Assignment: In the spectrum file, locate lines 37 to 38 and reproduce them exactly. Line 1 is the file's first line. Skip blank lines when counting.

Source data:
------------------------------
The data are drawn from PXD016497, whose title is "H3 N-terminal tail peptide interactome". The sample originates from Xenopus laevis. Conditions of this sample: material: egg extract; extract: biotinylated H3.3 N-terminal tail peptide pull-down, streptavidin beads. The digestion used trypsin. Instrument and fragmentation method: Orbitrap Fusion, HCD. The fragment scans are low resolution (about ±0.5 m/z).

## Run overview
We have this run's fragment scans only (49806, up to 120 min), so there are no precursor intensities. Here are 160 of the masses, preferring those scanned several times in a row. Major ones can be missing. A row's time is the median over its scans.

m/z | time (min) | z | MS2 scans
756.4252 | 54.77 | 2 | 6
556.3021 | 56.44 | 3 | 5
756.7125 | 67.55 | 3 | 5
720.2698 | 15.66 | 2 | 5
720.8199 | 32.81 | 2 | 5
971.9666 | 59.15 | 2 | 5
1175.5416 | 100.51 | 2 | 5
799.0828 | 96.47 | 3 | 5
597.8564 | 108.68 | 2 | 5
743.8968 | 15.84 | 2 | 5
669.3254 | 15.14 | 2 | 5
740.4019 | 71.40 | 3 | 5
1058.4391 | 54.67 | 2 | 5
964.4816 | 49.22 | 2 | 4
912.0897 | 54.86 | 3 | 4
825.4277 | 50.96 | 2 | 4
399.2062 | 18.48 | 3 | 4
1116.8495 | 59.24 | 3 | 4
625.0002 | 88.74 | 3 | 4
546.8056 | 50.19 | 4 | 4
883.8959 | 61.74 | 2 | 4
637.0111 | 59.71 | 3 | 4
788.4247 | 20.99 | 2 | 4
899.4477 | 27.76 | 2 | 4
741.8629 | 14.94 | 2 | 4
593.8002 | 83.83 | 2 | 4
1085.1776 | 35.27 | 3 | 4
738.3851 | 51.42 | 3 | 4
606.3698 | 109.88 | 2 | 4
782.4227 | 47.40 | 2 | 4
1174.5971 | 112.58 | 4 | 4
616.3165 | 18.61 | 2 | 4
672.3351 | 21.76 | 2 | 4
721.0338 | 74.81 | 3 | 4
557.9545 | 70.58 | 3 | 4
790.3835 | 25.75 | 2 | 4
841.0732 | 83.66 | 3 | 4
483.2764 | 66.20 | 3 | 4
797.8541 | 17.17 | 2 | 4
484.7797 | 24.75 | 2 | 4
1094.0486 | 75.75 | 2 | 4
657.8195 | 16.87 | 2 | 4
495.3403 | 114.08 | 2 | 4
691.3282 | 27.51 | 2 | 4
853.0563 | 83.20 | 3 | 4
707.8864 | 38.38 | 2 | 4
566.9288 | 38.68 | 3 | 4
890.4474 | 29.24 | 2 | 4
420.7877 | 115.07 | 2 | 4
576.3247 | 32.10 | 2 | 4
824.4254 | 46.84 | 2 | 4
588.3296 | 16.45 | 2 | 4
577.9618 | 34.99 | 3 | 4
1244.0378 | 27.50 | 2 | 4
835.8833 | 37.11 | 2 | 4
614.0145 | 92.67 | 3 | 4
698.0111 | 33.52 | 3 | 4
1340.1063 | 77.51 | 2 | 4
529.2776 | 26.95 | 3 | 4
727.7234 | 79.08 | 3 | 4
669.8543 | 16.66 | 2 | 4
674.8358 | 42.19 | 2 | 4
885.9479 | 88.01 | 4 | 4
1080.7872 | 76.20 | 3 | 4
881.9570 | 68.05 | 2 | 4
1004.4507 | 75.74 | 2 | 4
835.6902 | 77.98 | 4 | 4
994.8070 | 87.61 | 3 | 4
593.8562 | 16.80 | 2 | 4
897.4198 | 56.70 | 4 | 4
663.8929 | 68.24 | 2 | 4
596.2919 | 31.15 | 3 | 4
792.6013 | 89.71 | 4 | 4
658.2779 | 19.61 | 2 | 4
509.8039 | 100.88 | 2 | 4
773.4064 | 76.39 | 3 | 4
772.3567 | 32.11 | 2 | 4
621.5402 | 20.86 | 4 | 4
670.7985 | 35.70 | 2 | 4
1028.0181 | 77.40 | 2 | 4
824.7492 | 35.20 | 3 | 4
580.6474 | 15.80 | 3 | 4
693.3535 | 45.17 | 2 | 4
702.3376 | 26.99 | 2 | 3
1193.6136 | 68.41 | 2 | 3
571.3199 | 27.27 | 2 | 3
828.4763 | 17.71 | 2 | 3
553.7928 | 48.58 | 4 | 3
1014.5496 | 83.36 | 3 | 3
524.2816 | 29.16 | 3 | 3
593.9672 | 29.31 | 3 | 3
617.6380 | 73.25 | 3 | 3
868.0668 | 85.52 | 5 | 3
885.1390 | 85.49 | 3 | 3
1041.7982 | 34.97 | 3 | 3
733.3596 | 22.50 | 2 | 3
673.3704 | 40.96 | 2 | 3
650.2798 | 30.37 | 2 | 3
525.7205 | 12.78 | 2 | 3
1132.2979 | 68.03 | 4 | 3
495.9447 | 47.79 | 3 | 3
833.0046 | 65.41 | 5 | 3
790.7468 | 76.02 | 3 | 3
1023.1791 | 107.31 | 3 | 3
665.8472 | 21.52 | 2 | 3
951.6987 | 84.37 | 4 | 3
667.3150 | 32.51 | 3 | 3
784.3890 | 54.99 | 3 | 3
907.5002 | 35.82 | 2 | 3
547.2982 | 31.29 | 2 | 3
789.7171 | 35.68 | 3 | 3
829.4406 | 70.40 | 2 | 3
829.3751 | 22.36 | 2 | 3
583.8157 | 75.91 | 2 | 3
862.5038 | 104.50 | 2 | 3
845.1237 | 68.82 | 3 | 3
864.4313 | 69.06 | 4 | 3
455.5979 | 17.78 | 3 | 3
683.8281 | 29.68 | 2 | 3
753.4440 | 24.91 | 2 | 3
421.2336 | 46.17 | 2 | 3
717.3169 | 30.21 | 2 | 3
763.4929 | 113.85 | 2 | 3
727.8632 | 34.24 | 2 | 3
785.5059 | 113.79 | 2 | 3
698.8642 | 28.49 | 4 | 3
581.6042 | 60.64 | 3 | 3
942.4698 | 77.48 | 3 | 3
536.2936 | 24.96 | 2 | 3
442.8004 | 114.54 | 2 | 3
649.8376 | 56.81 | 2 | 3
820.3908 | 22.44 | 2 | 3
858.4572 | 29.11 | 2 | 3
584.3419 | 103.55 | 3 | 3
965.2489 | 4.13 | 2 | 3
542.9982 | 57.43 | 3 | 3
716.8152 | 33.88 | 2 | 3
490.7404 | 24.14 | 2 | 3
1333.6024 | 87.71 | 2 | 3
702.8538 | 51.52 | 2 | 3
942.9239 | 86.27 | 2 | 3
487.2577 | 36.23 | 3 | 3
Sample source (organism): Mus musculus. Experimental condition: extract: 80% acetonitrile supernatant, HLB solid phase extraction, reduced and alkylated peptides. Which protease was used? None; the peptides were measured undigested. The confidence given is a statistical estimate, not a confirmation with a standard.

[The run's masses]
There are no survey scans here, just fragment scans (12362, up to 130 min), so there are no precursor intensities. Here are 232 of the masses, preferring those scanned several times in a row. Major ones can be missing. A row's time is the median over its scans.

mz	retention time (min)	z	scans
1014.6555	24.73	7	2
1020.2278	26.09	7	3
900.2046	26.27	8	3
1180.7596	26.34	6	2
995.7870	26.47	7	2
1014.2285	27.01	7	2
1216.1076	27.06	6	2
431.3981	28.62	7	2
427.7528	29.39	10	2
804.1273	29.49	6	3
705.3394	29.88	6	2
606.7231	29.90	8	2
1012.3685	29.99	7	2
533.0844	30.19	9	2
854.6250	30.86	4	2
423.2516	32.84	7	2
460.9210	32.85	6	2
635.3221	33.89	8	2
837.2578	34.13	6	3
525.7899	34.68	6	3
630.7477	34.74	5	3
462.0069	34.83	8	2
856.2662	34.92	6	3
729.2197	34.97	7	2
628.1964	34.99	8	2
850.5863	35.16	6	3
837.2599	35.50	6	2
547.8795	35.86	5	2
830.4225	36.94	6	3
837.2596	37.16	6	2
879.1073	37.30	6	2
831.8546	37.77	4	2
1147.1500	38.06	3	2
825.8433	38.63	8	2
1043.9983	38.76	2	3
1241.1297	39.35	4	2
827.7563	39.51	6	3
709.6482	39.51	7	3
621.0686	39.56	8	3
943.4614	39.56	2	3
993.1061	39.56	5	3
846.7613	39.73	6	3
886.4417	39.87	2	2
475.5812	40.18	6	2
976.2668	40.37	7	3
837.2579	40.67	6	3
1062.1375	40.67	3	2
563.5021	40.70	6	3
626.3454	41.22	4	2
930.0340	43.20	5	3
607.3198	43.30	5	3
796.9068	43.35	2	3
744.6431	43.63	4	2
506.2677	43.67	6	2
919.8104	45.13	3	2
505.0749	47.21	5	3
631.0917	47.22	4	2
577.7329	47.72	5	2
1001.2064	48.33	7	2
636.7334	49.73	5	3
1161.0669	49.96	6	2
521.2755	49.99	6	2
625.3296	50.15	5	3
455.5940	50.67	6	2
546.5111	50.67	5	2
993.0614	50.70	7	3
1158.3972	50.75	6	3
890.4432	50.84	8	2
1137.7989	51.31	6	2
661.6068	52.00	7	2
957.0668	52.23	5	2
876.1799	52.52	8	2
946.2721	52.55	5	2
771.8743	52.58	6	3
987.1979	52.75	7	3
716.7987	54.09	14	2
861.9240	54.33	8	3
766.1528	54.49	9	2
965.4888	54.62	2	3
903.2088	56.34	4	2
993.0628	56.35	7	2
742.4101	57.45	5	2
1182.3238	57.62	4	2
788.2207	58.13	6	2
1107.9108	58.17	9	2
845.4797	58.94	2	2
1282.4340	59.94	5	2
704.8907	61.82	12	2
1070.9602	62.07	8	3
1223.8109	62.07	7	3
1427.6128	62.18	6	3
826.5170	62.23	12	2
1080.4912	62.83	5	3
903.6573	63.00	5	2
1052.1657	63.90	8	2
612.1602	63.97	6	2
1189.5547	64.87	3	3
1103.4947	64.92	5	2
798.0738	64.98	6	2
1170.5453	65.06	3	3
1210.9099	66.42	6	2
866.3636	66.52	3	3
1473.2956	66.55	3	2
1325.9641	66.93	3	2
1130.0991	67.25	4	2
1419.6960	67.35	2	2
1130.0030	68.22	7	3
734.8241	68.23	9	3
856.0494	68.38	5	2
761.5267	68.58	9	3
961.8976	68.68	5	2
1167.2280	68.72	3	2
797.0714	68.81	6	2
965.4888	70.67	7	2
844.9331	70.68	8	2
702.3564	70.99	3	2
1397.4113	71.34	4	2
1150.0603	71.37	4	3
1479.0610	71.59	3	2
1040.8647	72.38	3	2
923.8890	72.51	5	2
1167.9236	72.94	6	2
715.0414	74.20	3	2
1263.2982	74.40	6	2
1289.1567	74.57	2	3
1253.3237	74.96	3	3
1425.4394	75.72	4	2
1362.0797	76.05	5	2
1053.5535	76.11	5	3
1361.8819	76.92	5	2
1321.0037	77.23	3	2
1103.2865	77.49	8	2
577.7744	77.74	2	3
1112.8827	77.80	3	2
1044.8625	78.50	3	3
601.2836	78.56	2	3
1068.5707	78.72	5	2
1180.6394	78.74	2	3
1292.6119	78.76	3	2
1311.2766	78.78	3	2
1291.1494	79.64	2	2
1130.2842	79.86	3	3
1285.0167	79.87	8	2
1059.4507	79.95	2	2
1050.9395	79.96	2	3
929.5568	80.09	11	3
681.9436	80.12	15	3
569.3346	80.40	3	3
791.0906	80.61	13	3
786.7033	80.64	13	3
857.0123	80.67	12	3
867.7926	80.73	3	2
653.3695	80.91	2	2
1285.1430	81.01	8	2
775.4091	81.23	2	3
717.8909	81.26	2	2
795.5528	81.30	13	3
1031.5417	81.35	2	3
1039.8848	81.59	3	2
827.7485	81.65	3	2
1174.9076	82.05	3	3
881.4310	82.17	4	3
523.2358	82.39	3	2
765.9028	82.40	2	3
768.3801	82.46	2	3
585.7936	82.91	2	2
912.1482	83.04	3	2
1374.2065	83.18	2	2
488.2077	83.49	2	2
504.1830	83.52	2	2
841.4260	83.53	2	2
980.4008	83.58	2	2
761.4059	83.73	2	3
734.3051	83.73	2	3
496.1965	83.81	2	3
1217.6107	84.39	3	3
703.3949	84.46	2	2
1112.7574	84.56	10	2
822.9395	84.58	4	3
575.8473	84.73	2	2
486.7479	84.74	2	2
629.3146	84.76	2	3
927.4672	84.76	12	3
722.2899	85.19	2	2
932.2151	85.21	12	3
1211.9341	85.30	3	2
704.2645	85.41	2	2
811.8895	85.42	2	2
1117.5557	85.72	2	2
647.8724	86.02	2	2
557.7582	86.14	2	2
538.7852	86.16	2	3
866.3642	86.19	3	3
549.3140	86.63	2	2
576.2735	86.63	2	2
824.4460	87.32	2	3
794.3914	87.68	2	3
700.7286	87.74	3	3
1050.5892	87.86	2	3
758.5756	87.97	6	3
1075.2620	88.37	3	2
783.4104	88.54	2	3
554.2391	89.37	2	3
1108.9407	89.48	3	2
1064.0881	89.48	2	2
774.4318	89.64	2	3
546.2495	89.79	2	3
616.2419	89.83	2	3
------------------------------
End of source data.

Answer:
672.3351 | 21.76 | 2 | 4
721.0338 | 74.81 | 3 | 4